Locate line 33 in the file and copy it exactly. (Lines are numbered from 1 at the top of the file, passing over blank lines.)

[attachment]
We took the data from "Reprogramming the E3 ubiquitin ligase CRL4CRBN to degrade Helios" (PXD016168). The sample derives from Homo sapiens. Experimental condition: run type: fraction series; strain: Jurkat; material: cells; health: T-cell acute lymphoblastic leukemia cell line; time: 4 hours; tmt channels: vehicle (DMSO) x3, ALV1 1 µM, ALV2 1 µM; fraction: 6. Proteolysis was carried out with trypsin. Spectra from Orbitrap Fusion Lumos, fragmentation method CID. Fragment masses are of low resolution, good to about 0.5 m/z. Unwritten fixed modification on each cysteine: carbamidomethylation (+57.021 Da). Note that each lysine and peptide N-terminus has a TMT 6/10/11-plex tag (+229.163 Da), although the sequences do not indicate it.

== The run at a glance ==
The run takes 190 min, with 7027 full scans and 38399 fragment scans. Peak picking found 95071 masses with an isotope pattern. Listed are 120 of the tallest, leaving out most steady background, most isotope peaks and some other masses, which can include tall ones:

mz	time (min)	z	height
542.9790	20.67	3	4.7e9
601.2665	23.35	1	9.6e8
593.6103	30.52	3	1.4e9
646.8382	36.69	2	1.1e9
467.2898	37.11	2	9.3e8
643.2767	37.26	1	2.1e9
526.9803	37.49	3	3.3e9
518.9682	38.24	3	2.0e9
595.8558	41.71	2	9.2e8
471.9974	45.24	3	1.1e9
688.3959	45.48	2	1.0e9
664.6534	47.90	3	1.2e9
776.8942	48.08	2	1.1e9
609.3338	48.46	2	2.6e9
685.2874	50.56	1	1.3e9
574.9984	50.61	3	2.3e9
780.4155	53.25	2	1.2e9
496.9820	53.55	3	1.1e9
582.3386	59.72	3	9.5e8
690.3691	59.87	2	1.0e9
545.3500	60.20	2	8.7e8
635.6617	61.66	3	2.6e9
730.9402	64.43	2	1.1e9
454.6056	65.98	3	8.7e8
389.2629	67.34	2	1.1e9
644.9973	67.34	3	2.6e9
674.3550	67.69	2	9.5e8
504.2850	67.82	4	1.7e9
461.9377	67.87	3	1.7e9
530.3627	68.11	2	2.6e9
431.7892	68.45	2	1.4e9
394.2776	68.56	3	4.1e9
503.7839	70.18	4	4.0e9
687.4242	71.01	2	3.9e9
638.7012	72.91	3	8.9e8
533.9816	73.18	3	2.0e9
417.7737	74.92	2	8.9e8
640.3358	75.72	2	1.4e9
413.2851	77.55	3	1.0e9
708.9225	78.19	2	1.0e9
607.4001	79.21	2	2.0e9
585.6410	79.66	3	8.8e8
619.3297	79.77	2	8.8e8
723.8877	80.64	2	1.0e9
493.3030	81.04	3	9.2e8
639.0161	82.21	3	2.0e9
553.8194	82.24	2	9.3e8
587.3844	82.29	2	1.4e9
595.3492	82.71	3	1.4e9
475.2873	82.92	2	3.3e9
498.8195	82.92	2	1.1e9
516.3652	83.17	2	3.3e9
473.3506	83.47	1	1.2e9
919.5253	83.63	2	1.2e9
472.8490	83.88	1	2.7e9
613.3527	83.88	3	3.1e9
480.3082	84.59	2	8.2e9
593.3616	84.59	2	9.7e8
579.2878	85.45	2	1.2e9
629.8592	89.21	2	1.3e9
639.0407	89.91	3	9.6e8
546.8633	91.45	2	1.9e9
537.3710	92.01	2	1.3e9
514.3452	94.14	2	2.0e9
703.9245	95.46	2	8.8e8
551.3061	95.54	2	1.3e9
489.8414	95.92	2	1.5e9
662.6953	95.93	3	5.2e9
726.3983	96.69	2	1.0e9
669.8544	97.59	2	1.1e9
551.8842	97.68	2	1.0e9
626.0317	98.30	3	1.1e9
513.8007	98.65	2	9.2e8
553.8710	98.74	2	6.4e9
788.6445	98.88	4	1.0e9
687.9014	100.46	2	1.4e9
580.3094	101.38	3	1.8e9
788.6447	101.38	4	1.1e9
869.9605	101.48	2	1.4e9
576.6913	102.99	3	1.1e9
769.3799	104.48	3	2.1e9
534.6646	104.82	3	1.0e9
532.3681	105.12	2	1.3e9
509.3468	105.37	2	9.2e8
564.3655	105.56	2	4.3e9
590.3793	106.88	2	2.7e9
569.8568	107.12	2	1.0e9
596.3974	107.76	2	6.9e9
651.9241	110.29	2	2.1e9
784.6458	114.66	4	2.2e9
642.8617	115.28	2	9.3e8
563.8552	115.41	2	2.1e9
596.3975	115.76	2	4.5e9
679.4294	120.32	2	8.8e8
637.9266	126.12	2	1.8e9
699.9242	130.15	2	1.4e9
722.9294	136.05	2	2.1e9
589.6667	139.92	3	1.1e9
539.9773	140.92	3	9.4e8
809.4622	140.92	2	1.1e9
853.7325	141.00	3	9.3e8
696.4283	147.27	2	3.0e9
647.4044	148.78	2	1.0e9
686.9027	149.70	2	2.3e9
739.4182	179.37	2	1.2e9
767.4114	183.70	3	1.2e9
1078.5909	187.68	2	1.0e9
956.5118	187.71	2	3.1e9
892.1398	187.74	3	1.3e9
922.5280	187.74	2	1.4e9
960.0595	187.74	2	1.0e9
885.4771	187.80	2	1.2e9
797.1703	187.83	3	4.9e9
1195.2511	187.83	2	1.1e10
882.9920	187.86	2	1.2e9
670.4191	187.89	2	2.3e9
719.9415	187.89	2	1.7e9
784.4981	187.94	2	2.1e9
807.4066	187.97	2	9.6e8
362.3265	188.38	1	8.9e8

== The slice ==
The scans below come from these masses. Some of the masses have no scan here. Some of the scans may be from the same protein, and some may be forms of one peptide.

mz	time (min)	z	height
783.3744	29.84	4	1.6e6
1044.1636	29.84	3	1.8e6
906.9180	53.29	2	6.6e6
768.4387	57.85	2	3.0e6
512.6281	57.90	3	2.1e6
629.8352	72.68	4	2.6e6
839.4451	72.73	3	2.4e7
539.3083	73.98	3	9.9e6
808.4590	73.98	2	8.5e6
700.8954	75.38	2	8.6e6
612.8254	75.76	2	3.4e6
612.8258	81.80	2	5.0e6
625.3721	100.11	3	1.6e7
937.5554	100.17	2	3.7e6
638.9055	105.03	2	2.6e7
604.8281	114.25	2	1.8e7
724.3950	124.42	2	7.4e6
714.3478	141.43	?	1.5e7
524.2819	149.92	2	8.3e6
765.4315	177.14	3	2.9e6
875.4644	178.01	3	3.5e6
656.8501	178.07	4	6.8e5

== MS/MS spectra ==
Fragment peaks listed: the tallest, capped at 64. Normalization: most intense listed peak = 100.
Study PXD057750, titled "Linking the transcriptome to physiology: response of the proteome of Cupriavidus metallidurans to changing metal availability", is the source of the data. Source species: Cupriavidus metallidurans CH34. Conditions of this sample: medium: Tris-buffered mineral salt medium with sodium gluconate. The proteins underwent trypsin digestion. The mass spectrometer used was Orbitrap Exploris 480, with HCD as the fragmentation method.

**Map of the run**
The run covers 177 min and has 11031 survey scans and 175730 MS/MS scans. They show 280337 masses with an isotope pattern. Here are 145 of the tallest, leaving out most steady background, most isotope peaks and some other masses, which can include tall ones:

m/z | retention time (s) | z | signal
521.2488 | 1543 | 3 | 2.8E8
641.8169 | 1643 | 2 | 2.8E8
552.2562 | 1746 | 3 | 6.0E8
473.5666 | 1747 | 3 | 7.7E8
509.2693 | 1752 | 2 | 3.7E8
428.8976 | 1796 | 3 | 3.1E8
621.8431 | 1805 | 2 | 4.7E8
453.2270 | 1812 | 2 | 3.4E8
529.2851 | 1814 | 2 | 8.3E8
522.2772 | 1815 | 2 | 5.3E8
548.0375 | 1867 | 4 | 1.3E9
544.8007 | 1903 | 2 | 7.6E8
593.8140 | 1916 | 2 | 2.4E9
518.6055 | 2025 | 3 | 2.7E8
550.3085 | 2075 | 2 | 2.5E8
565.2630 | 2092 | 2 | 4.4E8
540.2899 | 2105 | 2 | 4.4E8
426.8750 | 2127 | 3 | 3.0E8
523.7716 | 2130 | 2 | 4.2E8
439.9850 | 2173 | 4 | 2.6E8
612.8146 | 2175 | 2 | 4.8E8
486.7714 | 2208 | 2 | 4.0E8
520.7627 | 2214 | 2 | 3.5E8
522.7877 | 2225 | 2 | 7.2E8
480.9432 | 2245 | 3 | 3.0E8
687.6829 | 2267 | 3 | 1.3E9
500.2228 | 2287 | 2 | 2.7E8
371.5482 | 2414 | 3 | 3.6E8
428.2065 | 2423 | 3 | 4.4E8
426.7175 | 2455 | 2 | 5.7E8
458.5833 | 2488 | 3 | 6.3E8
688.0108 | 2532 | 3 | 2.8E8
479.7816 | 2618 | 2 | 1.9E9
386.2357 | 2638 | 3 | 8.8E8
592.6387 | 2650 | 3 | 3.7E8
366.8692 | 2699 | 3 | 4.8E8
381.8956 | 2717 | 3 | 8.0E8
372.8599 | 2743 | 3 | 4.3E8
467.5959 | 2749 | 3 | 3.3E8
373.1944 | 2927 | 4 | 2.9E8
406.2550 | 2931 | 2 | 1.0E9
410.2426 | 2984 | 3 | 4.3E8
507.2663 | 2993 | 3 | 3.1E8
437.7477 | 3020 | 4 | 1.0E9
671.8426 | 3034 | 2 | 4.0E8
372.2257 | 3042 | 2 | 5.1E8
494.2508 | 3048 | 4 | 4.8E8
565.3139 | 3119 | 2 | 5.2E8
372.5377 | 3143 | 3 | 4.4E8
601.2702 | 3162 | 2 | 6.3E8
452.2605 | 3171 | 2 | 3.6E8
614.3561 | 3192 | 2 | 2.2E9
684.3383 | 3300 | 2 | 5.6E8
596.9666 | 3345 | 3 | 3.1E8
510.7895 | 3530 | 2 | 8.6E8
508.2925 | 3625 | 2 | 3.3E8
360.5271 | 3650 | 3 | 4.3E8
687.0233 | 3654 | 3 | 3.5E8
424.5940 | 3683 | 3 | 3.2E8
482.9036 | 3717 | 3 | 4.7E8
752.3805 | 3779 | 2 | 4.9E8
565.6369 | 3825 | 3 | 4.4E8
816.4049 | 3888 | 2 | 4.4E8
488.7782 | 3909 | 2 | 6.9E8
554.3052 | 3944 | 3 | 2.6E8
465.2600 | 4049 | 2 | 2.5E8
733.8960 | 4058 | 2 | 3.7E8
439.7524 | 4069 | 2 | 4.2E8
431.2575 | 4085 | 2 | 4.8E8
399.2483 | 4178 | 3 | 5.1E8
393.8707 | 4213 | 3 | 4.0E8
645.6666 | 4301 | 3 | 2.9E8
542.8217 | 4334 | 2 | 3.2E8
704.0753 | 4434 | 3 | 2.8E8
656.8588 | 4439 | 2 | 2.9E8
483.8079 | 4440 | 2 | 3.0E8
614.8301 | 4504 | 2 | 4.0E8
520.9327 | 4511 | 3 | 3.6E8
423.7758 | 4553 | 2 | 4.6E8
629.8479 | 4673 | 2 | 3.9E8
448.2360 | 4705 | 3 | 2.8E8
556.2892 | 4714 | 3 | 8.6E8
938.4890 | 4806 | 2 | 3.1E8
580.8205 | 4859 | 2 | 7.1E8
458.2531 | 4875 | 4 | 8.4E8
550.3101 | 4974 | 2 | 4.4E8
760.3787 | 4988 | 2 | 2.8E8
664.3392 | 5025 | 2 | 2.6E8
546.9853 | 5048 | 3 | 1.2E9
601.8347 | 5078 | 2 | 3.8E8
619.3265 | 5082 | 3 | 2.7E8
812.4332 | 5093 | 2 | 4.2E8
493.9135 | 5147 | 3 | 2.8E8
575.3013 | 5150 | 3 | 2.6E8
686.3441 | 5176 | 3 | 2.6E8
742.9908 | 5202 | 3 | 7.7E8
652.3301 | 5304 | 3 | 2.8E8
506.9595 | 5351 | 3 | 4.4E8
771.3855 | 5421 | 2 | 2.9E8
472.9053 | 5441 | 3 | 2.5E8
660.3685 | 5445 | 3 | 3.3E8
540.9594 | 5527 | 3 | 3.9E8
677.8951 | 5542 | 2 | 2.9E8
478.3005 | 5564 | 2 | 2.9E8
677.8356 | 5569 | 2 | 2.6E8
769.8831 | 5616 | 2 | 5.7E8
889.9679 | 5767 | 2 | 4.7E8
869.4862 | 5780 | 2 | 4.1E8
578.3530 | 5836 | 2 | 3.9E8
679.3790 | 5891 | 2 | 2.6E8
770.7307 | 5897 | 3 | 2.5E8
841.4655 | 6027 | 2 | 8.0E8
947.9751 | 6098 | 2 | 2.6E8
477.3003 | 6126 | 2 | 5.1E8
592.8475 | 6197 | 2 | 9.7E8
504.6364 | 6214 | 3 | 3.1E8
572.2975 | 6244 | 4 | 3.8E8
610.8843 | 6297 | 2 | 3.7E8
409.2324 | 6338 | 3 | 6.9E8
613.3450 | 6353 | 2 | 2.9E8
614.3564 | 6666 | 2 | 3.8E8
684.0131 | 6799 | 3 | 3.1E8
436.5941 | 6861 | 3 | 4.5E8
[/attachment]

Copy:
461.9377	67.87	3	1.7e9